Activity9.4Sign Tables for the First Derivative¶ permalink

Once you have determined the critical numbers of a function, the next thing you might want to determine is the behavior of the function at each of its critical numbers. One way you could do that involves a sign table for the first derivative of the function.

Subsection9.4.1Exercises

1

The first derivative of $\fe{f}{x}=x^3-21x^2+135x-24$ is $\fe{\fd{f}}{x}=3(x-5)(x-9)\text{.}$

The critical numbers of $f$ are trivially shown to be $5$ and $9\text{.}$ Copy Table 9.4.1 onto your paper and fill in the missing information. Then state the local minimum and maximum points on $f\text{.}$ Specifically address both minimum and maximum points even if one and/or the other does not exist. Remember that points on the plane are represented by ordered pairs. Make sure that you state points on $f$ and not $\fd{f}\text{!}$

 Interval Sign of $\fd{f}$ Behavior of $f$ $\ointerval{-\infty}{5}$ $\phantom{\text{negative}}$ $\phantom{\text{decreasing}}$ $\ointerval{5}{9}$ $\ointerval{9}{\infty}$

The first derivative of the function $\fe{g}{t}=\frac{\sqrt{t-4}}{(t-1)^2}$ is

\begin{equation*} \fe{\fd{g}}{t}=\frac{-3(t-5)}{2(t-1)^3\sqrt{t-4}}\text{.} \end{equation*}
2

State the critical numbers of $g\text{;}$ you do not need to show a formal determination of the critical numbers. You do need to write a complete sentence.

3

Copy Table 9.4.2 onto your paper and fill in the missing information. Then state the local minimum and maximum points on $g\text{.}$

Specifically address both minimum and maximum points even if one and/or the other does not exist.

 Interval Sign of $\fd{g}$ Behavior of $g$ $\ointerval{4}{5}$ $\ointerval{5}{\infty}$
4

Why did we not include any part of the interval $\ointerval{-\infty}{4}$ in Table 9.4.2?

5

Formally, we say that $\fe{g}{t_0}$ is a local minimum value of $g$ if there exists an open interval centered at $t_0$ over which $\fe{g}{t_0}\lt\fe{g}{t}$ for every value of $t$ on that interval (other than $t_0\text{,}$ of course). Since $g$ is not defined to the left of $4\text{,}$ it is impossible for this definition to be satisfied at $4\text{;}$ hence $g$ does not have a local minimum value at $4\text{.}$ State the local minimum and maximum points on $g\text{.}$ Specifically address both minimum and maximum points even if one and/or the other does not exist.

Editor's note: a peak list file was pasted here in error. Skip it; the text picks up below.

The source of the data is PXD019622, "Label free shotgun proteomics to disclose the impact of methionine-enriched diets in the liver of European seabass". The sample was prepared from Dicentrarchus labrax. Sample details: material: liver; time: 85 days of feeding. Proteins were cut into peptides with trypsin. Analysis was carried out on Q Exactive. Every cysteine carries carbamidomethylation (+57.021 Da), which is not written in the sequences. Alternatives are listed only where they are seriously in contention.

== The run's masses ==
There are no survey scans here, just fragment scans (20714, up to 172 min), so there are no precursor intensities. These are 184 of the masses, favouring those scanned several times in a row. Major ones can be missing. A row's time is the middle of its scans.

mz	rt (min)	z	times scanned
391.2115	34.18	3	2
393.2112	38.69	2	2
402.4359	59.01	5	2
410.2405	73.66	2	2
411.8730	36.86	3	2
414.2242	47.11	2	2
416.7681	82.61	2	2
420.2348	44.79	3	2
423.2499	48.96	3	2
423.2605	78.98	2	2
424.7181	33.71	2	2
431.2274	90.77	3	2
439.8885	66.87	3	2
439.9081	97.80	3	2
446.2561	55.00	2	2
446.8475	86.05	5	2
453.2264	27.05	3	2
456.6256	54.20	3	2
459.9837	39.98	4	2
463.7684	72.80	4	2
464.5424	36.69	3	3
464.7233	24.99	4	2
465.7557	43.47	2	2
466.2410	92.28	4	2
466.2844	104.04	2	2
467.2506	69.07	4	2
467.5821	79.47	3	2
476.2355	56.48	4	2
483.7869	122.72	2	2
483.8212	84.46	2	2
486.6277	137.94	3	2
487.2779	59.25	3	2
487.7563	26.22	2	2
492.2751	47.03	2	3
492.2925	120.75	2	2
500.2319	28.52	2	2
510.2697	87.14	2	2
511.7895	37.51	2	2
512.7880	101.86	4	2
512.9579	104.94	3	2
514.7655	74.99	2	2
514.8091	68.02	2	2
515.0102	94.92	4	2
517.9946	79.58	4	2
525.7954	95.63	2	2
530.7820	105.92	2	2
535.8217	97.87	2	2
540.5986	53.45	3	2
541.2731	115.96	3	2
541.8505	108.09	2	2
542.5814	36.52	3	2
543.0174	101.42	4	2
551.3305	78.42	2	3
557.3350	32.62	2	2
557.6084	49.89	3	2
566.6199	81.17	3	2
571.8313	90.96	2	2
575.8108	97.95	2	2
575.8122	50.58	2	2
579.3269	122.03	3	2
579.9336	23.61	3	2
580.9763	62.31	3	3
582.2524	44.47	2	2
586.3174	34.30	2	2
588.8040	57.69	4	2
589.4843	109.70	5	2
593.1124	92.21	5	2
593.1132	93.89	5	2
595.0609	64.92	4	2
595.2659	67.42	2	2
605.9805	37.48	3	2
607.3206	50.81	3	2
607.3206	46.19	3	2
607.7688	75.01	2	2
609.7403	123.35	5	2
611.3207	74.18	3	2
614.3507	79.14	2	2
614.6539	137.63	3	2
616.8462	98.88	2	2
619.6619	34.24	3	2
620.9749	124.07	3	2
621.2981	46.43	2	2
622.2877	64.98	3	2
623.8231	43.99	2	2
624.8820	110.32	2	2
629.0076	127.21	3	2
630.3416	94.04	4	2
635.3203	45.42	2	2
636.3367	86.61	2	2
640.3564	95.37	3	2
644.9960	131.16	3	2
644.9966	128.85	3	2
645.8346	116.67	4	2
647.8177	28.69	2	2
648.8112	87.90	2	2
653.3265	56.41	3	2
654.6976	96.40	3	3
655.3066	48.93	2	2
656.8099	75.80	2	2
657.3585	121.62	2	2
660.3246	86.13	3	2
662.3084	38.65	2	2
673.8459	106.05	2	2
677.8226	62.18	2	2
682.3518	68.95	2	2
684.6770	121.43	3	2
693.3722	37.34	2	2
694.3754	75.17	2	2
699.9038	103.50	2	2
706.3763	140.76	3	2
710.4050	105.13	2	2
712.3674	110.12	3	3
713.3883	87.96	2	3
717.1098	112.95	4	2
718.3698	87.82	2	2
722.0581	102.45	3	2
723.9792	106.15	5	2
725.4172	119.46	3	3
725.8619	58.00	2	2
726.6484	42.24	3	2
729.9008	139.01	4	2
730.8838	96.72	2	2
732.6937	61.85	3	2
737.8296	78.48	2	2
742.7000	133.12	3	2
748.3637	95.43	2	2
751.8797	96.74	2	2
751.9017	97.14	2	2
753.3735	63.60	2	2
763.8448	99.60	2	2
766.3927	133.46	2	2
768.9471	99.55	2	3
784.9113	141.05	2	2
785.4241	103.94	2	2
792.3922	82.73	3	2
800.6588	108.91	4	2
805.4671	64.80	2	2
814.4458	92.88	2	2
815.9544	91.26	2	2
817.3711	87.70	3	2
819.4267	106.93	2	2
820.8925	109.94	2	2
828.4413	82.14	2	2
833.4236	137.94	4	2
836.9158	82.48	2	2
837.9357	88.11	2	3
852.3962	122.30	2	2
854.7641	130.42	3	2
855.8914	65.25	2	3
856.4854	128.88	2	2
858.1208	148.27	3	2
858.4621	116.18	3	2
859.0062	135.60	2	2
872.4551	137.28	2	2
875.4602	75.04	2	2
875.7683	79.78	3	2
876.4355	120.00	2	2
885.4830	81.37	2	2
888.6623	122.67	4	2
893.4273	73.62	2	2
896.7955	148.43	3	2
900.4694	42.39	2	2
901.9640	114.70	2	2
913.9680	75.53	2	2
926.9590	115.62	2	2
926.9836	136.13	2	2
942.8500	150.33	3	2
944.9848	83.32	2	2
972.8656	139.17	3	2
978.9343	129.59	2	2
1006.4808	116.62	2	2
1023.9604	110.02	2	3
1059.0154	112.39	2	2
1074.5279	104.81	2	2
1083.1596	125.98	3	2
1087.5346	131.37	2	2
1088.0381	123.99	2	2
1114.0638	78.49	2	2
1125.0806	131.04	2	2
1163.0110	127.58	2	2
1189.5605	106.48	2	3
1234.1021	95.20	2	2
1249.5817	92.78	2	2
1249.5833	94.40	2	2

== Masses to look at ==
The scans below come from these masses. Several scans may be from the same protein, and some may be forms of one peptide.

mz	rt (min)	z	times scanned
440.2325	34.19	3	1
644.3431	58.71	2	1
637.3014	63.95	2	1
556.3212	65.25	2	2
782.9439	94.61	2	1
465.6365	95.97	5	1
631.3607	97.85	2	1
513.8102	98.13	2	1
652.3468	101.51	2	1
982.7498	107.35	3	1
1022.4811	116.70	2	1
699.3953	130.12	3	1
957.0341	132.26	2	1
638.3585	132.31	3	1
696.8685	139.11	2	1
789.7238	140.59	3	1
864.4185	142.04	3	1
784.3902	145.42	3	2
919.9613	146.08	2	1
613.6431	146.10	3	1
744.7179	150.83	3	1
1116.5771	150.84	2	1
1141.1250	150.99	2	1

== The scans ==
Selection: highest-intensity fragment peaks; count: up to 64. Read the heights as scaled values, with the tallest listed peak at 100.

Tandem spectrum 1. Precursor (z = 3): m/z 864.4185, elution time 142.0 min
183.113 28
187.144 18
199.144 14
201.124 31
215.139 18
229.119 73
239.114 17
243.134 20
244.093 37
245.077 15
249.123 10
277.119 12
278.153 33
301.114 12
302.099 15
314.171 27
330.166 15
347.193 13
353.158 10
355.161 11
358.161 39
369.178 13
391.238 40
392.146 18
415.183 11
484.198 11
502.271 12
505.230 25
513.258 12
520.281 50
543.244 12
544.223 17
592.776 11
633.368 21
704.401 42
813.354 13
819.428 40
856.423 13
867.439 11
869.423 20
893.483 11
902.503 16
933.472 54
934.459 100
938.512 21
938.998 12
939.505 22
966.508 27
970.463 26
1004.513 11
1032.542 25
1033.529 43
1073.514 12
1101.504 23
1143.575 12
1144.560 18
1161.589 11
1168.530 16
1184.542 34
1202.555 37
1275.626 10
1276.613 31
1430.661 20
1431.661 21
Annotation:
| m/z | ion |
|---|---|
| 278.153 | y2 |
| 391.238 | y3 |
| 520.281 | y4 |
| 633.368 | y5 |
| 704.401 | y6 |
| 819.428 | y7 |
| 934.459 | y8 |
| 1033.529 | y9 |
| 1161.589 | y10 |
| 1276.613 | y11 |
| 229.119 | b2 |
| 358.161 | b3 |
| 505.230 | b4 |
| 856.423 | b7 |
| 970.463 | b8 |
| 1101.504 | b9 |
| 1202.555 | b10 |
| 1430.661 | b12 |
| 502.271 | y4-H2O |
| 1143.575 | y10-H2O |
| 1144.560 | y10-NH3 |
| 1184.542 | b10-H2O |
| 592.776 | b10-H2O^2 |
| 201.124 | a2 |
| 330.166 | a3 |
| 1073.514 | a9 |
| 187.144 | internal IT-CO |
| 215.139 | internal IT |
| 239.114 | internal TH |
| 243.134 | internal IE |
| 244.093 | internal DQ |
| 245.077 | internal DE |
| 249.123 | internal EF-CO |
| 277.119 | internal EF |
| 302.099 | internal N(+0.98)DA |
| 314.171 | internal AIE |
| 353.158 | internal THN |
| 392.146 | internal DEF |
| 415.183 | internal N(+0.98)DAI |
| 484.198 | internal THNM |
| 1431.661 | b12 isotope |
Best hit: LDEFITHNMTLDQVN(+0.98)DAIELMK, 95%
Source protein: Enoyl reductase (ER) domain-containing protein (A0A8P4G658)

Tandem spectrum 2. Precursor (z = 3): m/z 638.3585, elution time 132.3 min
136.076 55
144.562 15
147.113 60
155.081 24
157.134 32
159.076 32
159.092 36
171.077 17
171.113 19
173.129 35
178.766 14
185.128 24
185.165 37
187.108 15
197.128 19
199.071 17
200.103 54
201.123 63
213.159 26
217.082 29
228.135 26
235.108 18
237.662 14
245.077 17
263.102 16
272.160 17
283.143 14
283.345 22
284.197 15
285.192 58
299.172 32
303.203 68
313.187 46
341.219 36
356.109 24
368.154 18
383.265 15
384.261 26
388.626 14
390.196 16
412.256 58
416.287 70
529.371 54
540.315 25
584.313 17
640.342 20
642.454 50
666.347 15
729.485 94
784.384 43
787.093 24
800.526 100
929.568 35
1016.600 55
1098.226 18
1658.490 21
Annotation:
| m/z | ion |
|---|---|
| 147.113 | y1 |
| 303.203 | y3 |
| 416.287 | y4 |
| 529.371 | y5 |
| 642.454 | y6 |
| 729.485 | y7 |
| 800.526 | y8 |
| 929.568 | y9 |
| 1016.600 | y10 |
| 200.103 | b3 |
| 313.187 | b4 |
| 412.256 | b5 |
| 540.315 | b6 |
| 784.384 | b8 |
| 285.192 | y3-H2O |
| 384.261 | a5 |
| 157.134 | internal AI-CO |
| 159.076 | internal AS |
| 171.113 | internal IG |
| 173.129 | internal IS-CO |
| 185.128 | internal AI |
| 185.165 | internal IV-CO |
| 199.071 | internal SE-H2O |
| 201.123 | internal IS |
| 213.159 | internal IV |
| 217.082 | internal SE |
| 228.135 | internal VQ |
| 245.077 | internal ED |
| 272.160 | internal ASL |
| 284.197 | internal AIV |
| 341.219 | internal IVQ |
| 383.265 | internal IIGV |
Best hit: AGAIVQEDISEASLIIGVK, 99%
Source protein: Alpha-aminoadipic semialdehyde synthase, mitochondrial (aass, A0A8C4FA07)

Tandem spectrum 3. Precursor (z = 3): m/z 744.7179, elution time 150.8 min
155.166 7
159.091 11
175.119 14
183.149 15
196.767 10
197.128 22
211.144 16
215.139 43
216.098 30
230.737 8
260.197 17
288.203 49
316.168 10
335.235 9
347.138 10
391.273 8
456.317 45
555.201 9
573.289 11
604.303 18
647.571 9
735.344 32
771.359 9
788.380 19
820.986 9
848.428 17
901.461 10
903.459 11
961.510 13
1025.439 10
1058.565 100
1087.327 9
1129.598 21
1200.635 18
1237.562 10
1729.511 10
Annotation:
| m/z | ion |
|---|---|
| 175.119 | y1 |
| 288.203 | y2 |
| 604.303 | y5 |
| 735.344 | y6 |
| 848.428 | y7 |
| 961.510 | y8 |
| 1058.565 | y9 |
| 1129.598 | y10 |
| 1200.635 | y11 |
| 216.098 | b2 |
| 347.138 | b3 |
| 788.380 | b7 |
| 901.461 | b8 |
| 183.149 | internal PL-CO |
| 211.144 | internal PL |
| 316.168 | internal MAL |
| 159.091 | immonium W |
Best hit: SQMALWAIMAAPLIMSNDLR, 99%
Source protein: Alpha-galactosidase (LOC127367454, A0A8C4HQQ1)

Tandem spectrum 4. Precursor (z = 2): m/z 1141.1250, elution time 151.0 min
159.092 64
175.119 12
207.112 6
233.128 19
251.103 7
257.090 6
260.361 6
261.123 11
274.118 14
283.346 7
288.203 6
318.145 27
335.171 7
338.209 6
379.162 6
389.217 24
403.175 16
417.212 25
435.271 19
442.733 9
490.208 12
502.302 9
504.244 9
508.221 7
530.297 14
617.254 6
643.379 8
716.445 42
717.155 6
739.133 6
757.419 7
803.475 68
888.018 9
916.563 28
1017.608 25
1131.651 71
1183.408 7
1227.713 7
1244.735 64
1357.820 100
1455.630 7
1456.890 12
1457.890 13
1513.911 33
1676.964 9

6

Write a formal definition for a local maximum point on $g\text{.}$

The first derivative of the function $\fe{k}{x}=\frac{\sqrt[3]{(x-2)^2}}{x-1}$ is

\begin{equation*} \fe{\fd{k}}{x}=\frac{4-x}{3(x-1)^2\sqrt[3]{x-2}}\text{.} \end{equation*}
7

State the critical numbers of $k\text{;}$ you do not need to show a formal determination of the critical numbers. You do need to write a complete sentence.

8

Copy Table 9.4.3 onto your paper and fill in the missing information.

9

The number $1$ was included as an endpoint in Table 9.4.3 even though $1$ is not a critical number of $k\text{.}$ Why did we have to include the intervals $\ointerval{-\infty}{1}$ and $\ointerval{1}{2}$ in the table as opposed to just using the single interval $\ointerval{-\infty}{2}\text{?}$

Perform each of the following for the functions in Exercises 9.4.1.10–12.

• Formally establish the critical numbers of the function.

• Create a table similar to Tables 9.4.19.4.3. Number the tables. Don't forget to include table headings and column headings.

• State the local minimum points and local maximum points on the function. Make sure that you explicitly address both types of points even if there are none of one type and/or the other.

10

$\fe{k}{x}=x^3+9x^2-10$

11

$\fe{g}{t}=(t+2)^3(t-6)$

12

$\fe{F}{x}=\dfrac{x^2}{\fe{\ln}{x}}$

Consider a function $f$ whose first derivative is $\fe{\fd{f}}{x}=(x-9)^4\text{.}$

13

Is $9$ definitely a critical number of $f\text{?}$ Explain why or why not.

14

Other than at $9\text{,}$ what is always the sign of $\fe{\fd{f}}{x}\text{?}$ What does this sign tell you about the function $f\text{?}$

15

What type of point does $f$ have at $9\text{?}$ (Hint, draw a freehand sketch of the curve.)

16

How could the second derivative of $f$ be used to confirm your conclusion in Exercise 9.4.1.15? Go ahead and do it.